Mutation of the lysosomal hydrolase acid-β-glucosidase (GCase), which leads to reduced GCase activity, is one of the most frequent genetic risk factors for Parkinson's disease (PD) and promotes α-synuclein accumulation in the brain, a hallmark of PD and other synucleinopathies. Whether targeting GCase pharmacologically is a valid therapeutic strategy for sporadic PD in the absence of GCase mutation is unknown. We have investigated whether increasing the stability, trafficking, and activity of wild-type GCase could be beneficial in synucleinopathies by administering the pharmacological chaperone AT2101 (afegostat-tartrate, isofagomine) to mice that overexpress human wild-type α-synuclein (Thy1-aSyn mice). AT2101 administered orally for 4 months to Thy1-aSyn mice improved motor and nonmotor function, abolished microglial inflammatory response in the substantia nigra, reduced α-synuclein immunoreactivity in nigral dopaminergic neurons, and reduced the number of small α-synuclein aggregates, while increasing the number of large α-synuclein aggregates. These data support the further investigation of pharmacological chaperones that target GCase as a therapeutic approach for sporadic PD and other synucleinopathies, even in the absence of glucocerebrosidase mutations.
Individual variation in the addiction liability of amphetamines has a heritable genetic component. We previously identified Hnrnph1 (heterogeneous nuclear ribonucleoprotein H1) as a quantitative trait gene underlying decreased methamphetamine-induced locomotor activity in mice. Here, we showed that mice (both females and males) with a heterozygous mutation in the first coding exon of Hnrnph1 (H1 ϩ/Ϫ) showed reduced methamphetamine reinforcement and intake and dose-dependent changes in methamphetamine reward as measured via conditioned place preference. Furthermore, H1 ϩ/Ϫ mice showed a robust decrease in methamphetamine-induced dopamine release in the NAc with no change in baseline extracellular dopamine, striatal whole-tissue dopamine, dopamine transporter protein, dopamine uptake, or striatal methamphetamine and amphetamine metabolite levels. Immunohistochemical and immunoblot staining of midbrain dopaminergic neurons and their forebrain projections for TH did not reveal any major changes in staining intensity, cell number, or forebrain puncta counts. Surprisingly, there was a twofold increase in hnRNP H protein in the striatal synaptosome of H1 ϩ/Ϫ mice with no change in whole-tissue levels. To gain insight into the mechanisms linking increased synaptic hnRNP H with decreased methamphetamine-induced dopamine release and behaviors, synaptosomal proteomic analysis identified an increased baseline abundance of several mitochondrial complex I and V proteins that rapidly decreased at 30 min after methamphetamine administration in H1 ϩ/Ϫ mice. In contrast, the much lower level of basal synaptosomal mitochondrial proteins in WT mice showed a rapid increase. We conclude that H1 ϩ/Ϫ decreases methamphetamine-induced dopamine release, reward, and reinforcement and induces dynamic changes in basal and methamphetamine-induced synaptic mitochondrial function.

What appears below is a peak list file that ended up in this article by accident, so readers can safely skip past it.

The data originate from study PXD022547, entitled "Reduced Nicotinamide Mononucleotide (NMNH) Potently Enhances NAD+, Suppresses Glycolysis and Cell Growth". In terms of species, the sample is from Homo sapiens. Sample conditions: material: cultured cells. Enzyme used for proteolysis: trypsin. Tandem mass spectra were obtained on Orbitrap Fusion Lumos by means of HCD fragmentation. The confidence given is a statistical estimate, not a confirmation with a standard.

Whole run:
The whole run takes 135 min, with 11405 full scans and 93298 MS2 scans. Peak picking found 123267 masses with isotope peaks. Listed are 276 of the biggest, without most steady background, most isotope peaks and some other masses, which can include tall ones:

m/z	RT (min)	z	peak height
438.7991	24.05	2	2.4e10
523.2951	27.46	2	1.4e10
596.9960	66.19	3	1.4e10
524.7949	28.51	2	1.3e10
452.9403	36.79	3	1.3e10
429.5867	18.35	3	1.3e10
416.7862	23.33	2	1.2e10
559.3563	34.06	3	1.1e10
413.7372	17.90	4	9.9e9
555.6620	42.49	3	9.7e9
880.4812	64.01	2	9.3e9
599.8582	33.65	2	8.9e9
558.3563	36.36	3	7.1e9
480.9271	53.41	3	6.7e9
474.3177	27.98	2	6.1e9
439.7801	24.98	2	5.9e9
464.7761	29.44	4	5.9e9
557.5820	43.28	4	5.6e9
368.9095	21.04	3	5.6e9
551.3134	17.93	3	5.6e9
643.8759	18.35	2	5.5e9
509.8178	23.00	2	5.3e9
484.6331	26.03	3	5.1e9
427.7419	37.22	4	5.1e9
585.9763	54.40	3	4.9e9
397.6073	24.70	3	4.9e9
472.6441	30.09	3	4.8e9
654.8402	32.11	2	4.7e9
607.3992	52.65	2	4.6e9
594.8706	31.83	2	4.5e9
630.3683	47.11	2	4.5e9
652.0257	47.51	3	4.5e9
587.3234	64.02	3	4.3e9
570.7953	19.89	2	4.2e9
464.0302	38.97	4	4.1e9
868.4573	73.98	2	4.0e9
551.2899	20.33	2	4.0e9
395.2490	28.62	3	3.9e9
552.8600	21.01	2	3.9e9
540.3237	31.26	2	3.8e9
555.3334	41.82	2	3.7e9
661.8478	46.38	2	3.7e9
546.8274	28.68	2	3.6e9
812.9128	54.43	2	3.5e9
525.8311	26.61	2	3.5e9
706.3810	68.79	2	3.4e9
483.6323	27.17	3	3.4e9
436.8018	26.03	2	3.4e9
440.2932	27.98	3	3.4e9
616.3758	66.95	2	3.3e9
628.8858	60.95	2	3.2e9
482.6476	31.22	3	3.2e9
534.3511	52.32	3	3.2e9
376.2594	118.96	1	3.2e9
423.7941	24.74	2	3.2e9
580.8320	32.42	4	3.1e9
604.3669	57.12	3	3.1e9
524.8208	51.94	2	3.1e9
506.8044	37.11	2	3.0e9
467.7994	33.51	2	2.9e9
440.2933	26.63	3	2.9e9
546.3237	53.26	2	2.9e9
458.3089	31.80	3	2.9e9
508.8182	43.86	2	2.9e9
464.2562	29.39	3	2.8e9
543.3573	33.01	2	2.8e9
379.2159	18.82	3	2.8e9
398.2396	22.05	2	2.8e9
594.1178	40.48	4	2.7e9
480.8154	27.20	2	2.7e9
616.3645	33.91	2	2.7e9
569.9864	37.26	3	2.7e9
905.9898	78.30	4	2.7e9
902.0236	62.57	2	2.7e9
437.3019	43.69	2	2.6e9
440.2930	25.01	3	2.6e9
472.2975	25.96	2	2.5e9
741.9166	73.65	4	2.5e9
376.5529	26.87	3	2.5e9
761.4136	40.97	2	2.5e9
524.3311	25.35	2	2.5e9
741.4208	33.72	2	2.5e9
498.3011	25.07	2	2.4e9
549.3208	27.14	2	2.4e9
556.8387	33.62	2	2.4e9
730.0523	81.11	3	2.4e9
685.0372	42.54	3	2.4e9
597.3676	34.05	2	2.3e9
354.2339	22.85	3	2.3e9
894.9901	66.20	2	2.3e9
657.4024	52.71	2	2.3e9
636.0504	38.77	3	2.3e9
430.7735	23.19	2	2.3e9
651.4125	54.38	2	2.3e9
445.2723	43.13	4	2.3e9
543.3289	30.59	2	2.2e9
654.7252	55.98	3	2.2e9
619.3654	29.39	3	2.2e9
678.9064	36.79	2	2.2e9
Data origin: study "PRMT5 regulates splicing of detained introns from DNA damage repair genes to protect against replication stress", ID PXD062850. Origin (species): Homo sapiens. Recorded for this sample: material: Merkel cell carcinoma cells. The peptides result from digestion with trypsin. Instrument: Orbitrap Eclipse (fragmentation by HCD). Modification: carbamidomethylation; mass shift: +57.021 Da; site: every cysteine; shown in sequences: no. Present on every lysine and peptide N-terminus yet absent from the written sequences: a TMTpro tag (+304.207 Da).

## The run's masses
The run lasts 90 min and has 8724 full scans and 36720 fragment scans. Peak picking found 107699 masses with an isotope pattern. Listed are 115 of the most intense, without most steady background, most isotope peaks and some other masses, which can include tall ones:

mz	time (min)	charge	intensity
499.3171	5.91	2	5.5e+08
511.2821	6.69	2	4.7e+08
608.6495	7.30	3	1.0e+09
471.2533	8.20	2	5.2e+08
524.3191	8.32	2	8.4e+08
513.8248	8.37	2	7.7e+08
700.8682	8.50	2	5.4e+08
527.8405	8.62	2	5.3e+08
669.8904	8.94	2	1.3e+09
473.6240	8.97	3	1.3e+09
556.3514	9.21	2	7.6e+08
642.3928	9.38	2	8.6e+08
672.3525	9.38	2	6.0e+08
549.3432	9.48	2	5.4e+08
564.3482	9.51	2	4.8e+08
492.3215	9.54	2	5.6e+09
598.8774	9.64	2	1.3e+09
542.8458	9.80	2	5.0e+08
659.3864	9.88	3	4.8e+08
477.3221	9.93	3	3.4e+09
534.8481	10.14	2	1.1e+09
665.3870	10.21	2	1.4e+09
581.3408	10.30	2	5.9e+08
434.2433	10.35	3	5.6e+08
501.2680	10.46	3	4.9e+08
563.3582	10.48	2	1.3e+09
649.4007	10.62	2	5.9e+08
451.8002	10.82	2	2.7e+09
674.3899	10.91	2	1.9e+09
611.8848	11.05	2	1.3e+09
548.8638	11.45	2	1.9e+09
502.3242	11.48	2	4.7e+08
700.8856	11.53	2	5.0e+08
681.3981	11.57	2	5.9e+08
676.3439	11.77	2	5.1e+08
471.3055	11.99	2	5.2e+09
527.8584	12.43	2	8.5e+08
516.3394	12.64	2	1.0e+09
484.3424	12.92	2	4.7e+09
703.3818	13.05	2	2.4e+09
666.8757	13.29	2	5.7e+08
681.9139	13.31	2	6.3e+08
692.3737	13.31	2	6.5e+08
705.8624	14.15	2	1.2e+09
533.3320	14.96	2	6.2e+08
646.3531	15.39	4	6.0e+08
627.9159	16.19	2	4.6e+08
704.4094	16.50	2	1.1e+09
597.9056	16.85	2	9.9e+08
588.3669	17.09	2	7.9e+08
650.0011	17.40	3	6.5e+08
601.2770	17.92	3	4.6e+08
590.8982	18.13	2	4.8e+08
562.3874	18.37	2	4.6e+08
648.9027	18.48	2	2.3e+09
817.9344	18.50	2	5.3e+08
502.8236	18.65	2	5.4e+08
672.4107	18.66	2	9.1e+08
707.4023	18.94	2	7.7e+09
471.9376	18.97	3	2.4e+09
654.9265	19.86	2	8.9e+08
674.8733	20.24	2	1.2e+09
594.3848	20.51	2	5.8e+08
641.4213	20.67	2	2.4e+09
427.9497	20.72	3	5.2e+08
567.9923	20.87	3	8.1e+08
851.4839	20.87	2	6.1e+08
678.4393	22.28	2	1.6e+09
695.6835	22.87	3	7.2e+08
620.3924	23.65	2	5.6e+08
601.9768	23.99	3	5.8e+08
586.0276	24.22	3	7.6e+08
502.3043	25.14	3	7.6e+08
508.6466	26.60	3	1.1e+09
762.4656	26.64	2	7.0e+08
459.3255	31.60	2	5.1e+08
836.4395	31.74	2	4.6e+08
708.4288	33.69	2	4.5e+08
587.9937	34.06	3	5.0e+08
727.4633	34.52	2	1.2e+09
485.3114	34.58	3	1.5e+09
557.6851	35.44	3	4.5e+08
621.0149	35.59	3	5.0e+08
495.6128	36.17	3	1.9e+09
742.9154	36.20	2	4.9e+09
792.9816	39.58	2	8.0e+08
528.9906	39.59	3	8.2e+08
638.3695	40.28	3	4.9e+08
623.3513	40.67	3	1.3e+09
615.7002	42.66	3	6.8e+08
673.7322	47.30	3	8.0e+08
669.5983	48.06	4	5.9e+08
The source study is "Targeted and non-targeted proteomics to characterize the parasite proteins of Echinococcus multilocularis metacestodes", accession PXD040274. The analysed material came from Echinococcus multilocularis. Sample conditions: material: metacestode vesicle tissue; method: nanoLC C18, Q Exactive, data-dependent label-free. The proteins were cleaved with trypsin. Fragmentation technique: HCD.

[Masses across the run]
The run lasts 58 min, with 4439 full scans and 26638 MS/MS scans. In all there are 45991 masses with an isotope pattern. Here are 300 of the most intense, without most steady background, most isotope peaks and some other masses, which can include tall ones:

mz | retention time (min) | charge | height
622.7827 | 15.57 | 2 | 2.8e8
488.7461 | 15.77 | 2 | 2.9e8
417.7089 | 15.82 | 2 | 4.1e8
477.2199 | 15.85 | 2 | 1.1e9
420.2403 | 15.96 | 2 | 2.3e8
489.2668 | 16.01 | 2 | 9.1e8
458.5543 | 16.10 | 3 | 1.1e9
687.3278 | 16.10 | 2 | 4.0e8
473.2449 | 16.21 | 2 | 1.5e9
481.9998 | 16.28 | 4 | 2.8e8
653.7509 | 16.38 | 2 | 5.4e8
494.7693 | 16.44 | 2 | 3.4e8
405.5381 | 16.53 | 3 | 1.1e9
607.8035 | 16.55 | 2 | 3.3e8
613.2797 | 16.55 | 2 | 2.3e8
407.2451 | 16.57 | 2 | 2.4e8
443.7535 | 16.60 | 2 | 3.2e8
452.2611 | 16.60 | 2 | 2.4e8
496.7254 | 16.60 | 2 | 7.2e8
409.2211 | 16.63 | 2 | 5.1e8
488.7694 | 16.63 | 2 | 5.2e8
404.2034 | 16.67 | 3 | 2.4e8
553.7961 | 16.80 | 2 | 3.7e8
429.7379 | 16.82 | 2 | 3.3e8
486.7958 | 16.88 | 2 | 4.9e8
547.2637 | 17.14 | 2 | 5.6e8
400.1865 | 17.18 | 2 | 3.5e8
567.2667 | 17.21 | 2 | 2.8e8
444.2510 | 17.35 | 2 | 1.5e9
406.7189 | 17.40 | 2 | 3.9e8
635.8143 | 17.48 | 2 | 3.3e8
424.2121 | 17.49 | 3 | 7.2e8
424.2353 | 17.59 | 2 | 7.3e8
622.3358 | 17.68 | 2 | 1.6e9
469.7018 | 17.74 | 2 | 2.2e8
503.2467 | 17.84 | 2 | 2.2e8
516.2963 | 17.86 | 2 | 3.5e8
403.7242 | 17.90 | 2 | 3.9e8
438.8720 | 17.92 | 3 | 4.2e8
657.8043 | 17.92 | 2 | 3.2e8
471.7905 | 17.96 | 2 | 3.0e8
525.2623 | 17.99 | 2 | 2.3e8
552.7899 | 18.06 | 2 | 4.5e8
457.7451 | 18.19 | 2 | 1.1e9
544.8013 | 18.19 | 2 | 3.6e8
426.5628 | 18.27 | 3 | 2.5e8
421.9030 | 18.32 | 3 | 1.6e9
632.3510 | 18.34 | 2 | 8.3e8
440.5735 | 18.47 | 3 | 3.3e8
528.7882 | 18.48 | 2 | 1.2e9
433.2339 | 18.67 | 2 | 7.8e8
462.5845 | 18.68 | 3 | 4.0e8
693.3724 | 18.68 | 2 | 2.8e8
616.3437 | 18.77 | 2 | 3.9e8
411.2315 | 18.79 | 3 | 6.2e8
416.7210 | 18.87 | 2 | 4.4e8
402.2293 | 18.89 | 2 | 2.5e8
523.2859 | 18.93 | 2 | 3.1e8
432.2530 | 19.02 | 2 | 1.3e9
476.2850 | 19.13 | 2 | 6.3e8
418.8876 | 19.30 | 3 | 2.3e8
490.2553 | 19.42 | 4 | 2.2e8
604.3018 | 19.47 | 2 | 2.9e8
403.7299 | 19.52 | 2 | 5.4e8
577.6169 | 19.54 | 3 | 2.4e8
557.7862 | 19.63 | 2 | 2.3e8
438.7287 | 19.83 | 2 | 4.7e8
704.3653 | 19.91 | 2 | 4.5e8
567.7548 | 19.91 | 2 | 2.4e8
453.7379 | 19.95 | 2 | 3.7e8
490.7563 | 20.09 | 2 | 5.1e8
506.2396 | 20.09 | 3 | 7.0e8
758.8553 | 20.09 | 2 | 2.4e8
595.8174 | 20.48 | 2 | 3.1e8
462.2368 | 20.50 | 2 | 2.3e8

Parkinson's disease (PD) is a neurodegenerative disorder characterized by the loss of nigrostriatal dopaminergic neurons and the accumulation of alpha-synuclein. Both traumatic brain injury (TBI) and pesticides are risk factors for PD, but whether TBI causes nigrostriatal dopaminergic cell loss in experimental models and whether it acts synergistically with pesticides is unknown. We have examined the acute and long-term effects of TBI and exposure to low doses of the pesticide paraquat, separately and in combination, on nigrostriatal dopaminergic neurons in adult male rats. In an acute study, rats received moderate TBI by lateral fluid percussion (LFP) injury, were injected with saline or paraquat (10 mg/kg IP) 3 and 6 days after LFP, were sacrificed 5 days later, and their brains processed for immunohistochemistry. TBI alone increased microglial activation in the substantia nigra, and caused a 15% loss of dopaminergic neurons ipsilaterally. Paraquat increased the TBI effect, causing a 30% bilateral loss of dopaminergic neurons, reduced striatal tyrosine hydroxylase (TH) immunoreactivity more than TBI alone, and induced alpha-synuclein accumulation in the substantia nigra pars compacta. In a long-term study, rats received moderate LFP, were injected with saline or paraquat at 21 and 22 weeks post-injury, and were sacrificed 4 weeks later. At 26 weeks post injury, TBI alone induced a 30% bilateral loss of dopaminergic neurons that was not exacerbated by paraquat. These data suggest that TBI is sufficient to induce a progressive degeneration of nigrostriatal dopaminergic neurons. Furthermore, TBI and pesticide exposure, when occurring within a defined time frame, could combine to increase the PD risk.